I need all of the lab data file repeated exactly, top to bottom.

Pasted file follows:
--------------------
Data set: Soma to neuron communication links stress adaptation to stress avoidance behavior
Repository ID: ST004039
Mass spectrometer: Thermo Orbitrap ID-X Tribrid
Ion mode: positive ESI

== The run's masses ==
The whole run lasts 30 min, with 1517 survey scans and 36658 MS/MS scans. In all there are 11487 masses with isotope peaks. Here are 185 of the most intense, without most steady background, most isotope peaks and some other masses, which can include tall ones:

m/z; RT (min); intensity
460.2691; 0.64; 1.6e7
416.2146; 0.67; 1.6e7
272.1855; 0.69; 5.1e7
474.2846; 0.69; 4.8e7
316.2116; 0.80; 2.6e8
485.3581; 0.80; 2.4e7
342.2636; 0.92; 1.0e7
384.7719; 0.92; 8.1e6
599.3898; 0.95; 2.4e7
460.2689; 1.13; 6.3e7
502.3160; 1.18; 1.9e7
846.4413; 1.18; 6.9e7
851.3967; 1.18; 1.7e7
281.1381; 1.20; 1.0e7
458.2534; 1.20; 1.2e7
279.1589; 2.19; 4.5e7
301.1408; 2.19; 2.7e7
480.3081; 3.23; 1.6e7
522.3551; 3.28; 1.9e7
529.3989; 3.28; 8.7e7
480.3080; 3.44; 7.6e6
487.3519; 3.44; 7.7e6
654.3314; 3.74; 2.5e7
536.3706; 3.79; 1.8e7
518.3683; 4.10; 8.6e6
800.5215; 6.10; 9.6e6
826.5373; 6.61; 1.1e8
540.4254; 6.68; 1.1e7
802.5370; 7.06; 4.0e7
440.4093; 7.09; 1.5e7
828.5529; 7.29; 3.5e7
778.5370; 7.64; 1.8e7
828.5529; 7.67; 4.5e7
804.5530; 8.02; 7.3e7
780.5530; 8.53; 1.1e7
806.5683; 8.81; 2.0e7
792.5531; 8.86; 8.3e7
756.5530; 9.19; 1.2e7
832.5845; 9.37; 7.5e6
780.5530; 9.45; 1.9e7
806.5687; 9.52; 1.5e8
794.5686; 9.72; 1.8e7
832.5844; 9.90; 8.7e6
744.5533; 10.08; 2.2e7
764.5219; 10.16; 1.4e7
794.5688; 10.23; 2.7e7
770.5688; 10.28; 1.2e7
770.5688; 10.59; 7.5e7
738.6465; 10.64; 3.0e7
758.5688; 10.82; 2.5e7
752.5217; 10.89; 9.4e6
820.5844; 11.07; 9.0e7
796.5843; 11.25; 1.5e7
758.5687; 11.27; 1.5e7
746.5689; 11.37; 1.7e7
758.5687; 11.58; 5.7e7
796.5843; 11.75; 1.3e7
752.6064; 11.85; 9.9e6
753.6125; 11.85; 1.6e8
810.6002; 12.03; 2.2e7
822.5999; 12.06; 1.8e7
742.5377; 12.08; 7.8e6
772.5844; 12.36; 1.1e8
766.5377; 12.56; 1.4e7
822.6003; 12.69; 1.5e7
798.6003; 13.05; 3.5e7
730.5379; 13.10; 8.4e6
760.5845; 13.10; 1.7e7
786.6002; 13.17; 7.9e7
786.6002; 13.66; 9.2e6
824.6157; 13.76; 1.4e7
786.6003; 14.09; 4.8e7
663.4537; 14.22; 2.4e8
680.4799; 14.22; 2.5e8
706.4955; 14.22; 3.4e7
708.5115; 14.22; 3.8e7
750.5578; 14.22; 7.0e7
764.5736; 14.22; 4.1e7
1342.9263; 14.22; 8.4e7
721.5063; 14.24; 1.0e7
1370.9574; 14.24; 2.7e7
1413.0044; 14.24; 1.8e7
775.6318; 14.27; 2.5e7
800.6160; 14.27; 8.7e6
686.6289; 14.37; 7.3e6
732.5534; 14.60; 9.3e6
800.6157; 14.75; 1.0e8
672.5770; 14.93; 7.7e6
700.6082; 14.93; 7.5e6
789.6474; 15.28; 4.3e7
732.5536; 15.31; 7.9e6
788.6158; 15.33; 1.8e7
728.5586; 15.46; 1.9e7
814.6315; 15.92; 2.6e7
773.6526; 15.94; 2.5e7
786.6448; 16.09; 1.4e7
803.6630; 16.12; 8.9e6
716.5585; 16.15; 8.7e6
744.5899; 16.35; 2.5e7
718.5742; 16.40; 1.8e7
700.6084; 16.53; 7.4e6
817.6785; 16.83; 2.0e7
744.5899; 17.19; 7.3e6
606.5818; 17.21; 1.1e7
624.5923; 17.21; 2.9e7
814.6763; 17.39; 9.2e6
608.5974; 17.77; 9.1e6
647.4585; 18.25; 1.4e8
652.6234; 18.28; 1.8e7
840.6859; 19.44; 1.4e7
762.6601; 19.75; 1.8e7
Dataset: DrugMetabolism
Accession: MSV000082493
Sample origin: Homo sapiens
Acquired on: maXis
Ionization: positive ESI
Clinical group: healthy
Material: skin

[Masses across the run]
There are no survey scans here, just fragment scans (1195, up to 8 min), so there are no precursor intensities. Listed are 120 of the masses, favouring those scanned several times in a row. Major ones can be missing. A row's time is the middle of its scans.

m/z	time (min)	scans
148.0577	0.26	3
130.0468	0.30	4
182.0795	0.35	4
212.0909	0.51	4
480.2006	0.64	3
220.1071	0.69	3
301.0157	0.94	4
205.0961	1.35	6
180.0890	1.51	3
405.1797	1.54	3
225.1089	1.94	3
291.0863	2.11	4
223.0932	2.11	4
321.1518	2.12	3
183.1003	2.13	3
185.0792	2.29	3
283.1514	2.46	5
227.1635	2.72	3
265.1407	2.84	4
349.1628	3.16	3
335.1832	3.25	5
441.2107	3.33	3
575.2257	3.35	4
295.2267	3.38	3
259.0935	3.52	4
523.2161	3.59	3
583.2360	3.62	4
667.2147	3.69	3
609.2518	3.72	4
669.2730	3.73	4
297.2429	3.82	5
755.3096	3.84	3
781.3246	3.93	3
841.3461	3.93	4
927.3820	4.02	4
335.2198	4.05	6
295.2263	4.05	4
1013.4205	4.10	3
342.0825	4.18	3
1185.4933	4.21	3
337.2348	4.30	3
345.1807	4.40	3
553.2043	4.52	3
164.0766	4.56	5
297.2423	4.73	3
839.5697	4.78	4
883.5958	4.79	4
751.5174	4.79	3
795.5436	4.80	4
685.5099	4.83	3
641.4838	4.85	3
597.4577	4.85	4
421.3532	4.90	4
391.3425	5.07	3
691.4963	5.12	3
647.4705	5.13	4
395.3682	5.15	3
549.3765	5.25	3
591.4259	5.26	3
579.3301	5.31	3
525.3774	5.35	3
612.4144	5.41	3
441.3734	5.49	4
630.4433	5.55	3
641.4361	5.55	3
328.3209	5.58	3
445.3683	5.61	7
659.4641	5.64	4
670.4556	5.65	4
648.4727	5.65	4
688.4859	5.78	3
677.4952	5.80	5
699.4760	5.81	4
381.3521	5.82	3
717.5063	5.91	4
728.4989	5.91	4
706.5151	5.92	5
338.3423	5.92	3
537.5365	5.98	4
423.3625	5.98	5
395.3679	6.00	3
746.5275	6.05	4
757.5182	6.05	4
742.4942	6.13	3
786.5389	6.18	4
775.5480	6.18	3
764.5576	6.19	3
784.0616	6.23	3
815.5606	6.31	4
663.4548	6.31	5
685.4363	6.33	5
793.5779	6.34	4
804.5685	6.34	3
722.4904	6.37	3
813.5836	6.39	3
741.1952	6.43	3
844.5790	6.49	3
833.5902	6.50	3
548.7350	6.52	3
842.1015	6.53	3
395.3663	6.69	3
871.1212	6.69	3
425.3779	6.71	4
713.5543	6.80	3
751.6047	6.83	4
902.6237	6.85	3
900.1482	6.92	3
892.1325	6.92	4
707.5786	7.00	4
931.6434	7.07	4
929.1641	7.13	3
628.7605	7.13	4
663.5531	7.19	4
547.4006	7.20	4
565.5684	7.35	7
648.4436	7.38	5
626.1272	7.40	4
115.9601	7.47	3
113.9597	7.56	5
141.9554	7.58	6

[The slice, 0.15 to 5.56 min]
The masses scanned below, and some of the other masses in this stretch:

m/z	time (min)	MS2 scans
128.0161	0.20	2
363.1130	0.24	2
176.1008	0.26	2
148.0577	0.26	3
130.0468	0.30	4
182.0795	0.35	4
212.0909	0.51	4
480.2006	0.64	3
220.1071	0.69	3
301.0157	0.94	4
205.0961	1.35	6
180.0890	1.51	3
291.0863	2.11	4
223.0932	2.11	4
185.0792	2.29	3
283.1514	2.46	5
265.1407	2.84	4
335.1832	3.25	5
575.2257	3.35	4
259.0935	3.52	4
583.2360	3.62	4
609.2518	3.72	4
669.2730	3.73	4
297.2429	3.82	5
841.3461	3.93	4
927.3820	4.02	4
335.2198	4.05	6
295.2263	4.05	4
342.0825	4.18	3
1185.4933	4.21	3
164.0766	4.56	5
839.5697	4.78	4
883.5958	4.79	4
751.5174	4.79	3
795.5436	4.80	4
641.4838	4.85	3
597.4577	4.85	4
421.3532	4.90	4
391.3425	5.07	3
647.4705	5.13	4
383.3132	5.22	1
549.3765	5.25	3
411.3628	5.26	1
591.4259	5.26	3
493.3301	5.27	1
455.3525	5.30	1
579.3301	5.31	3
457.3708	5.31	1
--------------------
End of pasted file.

Data set: Soma to neuron communication links stress adaptation to stress avoidance behavior
Repository ID: ST004039
Mass spectrometer: Thermo Orbitrap ID-X Tribrid
Ion mode: positive ESI

== The run's masses ==
The whole run lasts 30 min, with 1517 survey scans and 36658 MS/MS scans. In all there are 11487 masses with isotope peaks. Here are 185 of the most intense, without most steady background, most isotope peaks and some other masses, which can include tall ones:

m/z; RT (min); intensity
460.2691; 0.64; 1.6e7
416.2146; 0.67; 1.6e7
272.1855; 0.69; 5.1e7
474.2846; 0.69; 4.8e7
316.2116; 0.80; 2.6e8
485.3581; 0.80; 2.4e7
342.2636; 0.92; 1.0e7
384.7719; 0.92; 8.1e6
599.3898; 0.95; 2.4e7
460.2689; 1.13; 6.3e7
502.3160; 1.18; 1.9e7
846.4413; 1.18; 6.9e7
851.3967; 1.18; 1.7e7
281.1381; 1.20; 1.0e7
458.2534; 1.20; 1.2e7
279.1589; 2.19; 4.5e7
301.1408; 2.19; 2.7e7
480.3081; 3.23; 1.6e7
522.3551; 3.28; 1.9e7
529.3989; 3.28; 8.7e7
480.3080; 3.44; 7.6e6
487.3519; 3.44; 7.7e6
654.3314; 3.74; 2.5e7
536.3706; 3.79; 1.8e7
518.3683; 4.10; 8.6e6
800.5215; 6.10; 9.6e6
826.5373; 6.61; 1.1e8
540.4254; 6.68; 1.1e7
802.5370; 7.06; 4.0e7
440.4093; 7.09; 1.5e7
828.5529; 7.29; 3.5e7
778.5370; 7.64; 1.8e7
828.5529; 7.67; 4.5e7
804.5530; 8.02; 7.3e7
780.5530; 8.53; 1.1e7
806.5683; 8.81; 2.0e7
792.5531; 8.86; 8.3e7
756.5530; 9.19; 1.2e7
832.5845; 9.37; 7.5e6
780.5530; 9.45; 1.9e7
806.5687; 9.52; 1.5e8
794.5686; 9.72; 1.8e7
832.5844; 9.90; 8.7e6
744.5533; 10.08; 2.2e7
764.5219; 10.16; 1.4e7
794.5688; 10.23; 2.7e7
770.5688; 10.28; 1.2e7
770.5688; 10.59; 7.5e7
738.6465; 10.64; 3.0e7
758.5688; 10.82; 2.5e7
752.5217; 10.89; 9.4e6
820.5844; 11.07; 9.0e7
796.5843; 11.25; 1.5e7
758.5687; 11.27; 1.5e7
746.5689; 11.37; 1.7e7
758.5687; 11.58; 5.7e7
796.5843; 11.75; 1.3e7
752.6064; 11.85; 9.9e6
753.6125; 11.85; 1.6e8
810.6002; 12.03; 2.2e7
822.5999; 12.06; 1.8e7
742.5377; 12.08; 7.8e6
772.5844; 12.36; 1.1e8
766.5377; 12.56; 1.4e7
822.6003; 12.69; 1.5e7
798.6003; 13.05; 3.5e7
730.5379; 13.10; 8.4e6
760.5845; 13.10; 1.7e7
786.6002; 13.17; 7.9e7
786.6002; 13.66; 9.2e6
824.6157; 13.76; 1.4e7
786.6003; 14.09; 4.8e7
663.4537; 14.22; 2.4e8
680.4799; 14.22; 2.5e8
706.4955; 14.22; 3.4e7
708.5115; 14.22; 3.8e7
750.5578; 14.22; 7.0e7
764.5736; 14.22; 4.1e7
1342.9263; 14.22; 8.4e7
721.5063; 14.24; 1.0e7
1370.9574; 14.24; 2.7e7
1413.0044; 14.24; 1.8e7
775.6318; 14.27; 2.5e7
800.6160; 14.27; 8.7e6
686.6289; 14.37; 7.3e6
732.5534; 14.60; 9.3e6
800.6157; 14.75; 1.0e8
672.5770; 14.93; 7.7e6
700.6082; 14.93; 7.5e6
789.6474; 15.28; 4.3e7
732.5536; 15.31; 7.9e6
788.6158; 15.33; 1.8e7
728.5586; 15.46; 1.9e7
814.6315; 15.92; 2.6e7
773.6526; 15.94; 2.5e7
786.6448; 16.09; 1.4e7
803.6630; 16.12; 8.9e6
716.5585; 16.15; 8.7e6
744.5899; 16.35; 2.5e7
718.5742; 16.40; 1.8e7
700.6084; 16.53; 7.4e6
817.6785; 16.83; 2.0e7
744.5899; 17.19; 7.3e6
606.5818; 17.21; 1.1e7
624.5923; 17.21; 2.9e7
814.6763; 17.39; 9.2e6
608.5974; 17.77; 9.1e6
647.4585; 18.25; 1.4e8
652.6234; 18.28; 1.8e7
840.6859; 19.44; 1.4e7
762.6601; 19.75; 1.8e7
Dataset: DrugMetabolism
Accession: MSV000082493
Sample origin: Homo sapiens
Acquired on: maXis
Ionization: positive ESI
Clinical group: healthy
Material: skin

[Masses across the run]
There are no survey scans here, just fragment scans (1195, up to 8 min), so there are no precursor intensities. Listed are 120 of the masses, favouring those scanned several times in a row. Major ones can be missing. A row's time is the middle of its scans.

m/z	time (min)	scans
148.0577	0.26	3
130.0468	0.30	4
182.0795	0.35	4
212.0909	0.51	4
480.2006	0.64	3
220.1071	0.69	3
301.0157	0.94	4
205.0961	1.35	6
180.0890	1.51	3
405.1797	1.54	3
225.1089	1.94	3
291.0863	2.11	4
223.0932	2.11	4
321.1518	2.12	3
183.1003	2.13	3
185.0792	2.29	3
283.1514	2.46	5
227.1635	2.72	3
265.1407	2.84	4
349.1628	3.16	3
335.1832	3.25	5
441.2107	3.33	3
575.2257	3.35	4
295.2267	3.38	3
259.0935	3.52	4
523.2161	3.59	3
583.2360	3.62	4
667.2147	3.69	3
609.2518	3.72	4
669.2730	3.73	4
297.2429	3.82	5
755.3096	3.84	3
781.3246	3.93	3
841.3461	3.93	4
927.3820	4.02	4
335.2198	4.05	6
295.2263	4.05	4
1013.4205	4.10	3
342.0825	4.18	3
1185.4933	4.21	3
337.2348	4.30	3
345.1807	4.40	3
553.2043	4.52	3
164.0766	4.56	5
297.2423	4.73	3
839.5697	4.78	4
883.5958	4.79	4
751.5174	4.79	3
795.5436	4.80	4
685.5099	4.83	3
641.4838	4.85	3
597.4577	4.85	4
421.3532	4.90	4
391.3425	5.07	3
691.4963	5.12	3
647.4705	5.13	4
395.3682	5.15	3
549.3765	5.25	3
591.4259	5.26	3
579.3301	5.31	3
525.3774	5.35	3
612.4144	5.41	3
441.3734	5.49	4
630.4433	5.55	3
641.4361	5.55	3
328.3209	5.58	3
445.3683	5.61	7
659.4641	5.64	4
670.4556	5.65	4
648.4727	5.65	4
688.4859	5.78	3
677.4952	5.80	5
699.4760	5.81	4
381.3521	5.82	3
717.5063	5.91	4
728.4989	5.91	4
706.5151	5.92	5
338.3423	5.92	3
537.5365	5.98	4
423.3625	5.98	5
395.3679	6.00	3
746.5275	6.05	4
757.5182	6.05	4
742.4942	6.13	3
786.5389	6.18	4
775.5480	6.18	3
764.5576	6.19	3
784.0616	6.23	3
815.5606	6.31	4
663.4548	6.31	5
685.4363	6.33	5
793.5779	6.34	4
804.5685	6.34	3
722.4904	6.37	3
813.5836	6.39	3
741.1952	6.43	3
844.5790	6.49	3
833.5902	6.50	3
548.7350	6.52	3
842.1015	6.53	3
395.3663	6.69	3
871.1212	6.69	3
425.3779	6.71	4
713.5543	6.80	3
751.6047	6.83	4
902.6237	6.85	3
900.1482	6.92	3
892.1325	6.92	4
707.5786	7.00	4
931.6434	7.07	4
929.1641	7.13	3
628.7605	7.13	4
663.5531	7.19	4
547.4006	7.20	4
565.5684	7.35	7
648.4436	7.38	5
626.1272	7.40	4
115.9601	7.47	3
113.9597	7.56	5
141.9554	7.58	6

[The slice, 0.15 to 5.56 min]
The masses scanned below, and some of the other masses in this stretch:

m/z	time (min)	MS2 scans
128.0161	0.20	2
363.1130	0.24	2
176.1008	0.26	2
148.0577	0.26	3
130.0468	0.30	4
182.0795	0.35	4
212.0909	0.51	4
480.2006	0.64	3
220.1071	0.69	3
301.0157	0.94	4
205.0961	1.35	6
180.0890	1.51	3
291.0863	2.11	4
223.0932	2.11	4
185.0792	2.29	3
283.1514	2.46	5
265.1407	2.84	4
335.1832	3.25	5
575.2257	3.35	4
259.0935	3.52	4
583.2360	3.62	4
609.2518	3.72	4
669.2730	3.73	4
297.2429	3.82	5
841.3461	3.93	4
927.3820	4.02	4
335.2198	4.05	6
295.2263	4.05	4
342.0825	4.18	3
1185.4933	4.21	3
164.0766	4.56	5
839.5697	4.78	4
883.5958	4.79	4
751.5174	4.79	3
795.5436	4.80	4
641.4838	4.85	3
597.4577	4.85	4
421.3532	4.90	4
391.3425	5.07	3
647.4705	5.13	4
383.3132	5.22	1
549.3765	5.25	3
411.3628	5.26	1
591.4259	5.26	3
493.3301	5.27	1
455.3525	5.30	1
579.3301	5.31	3
457.3708	5.31	1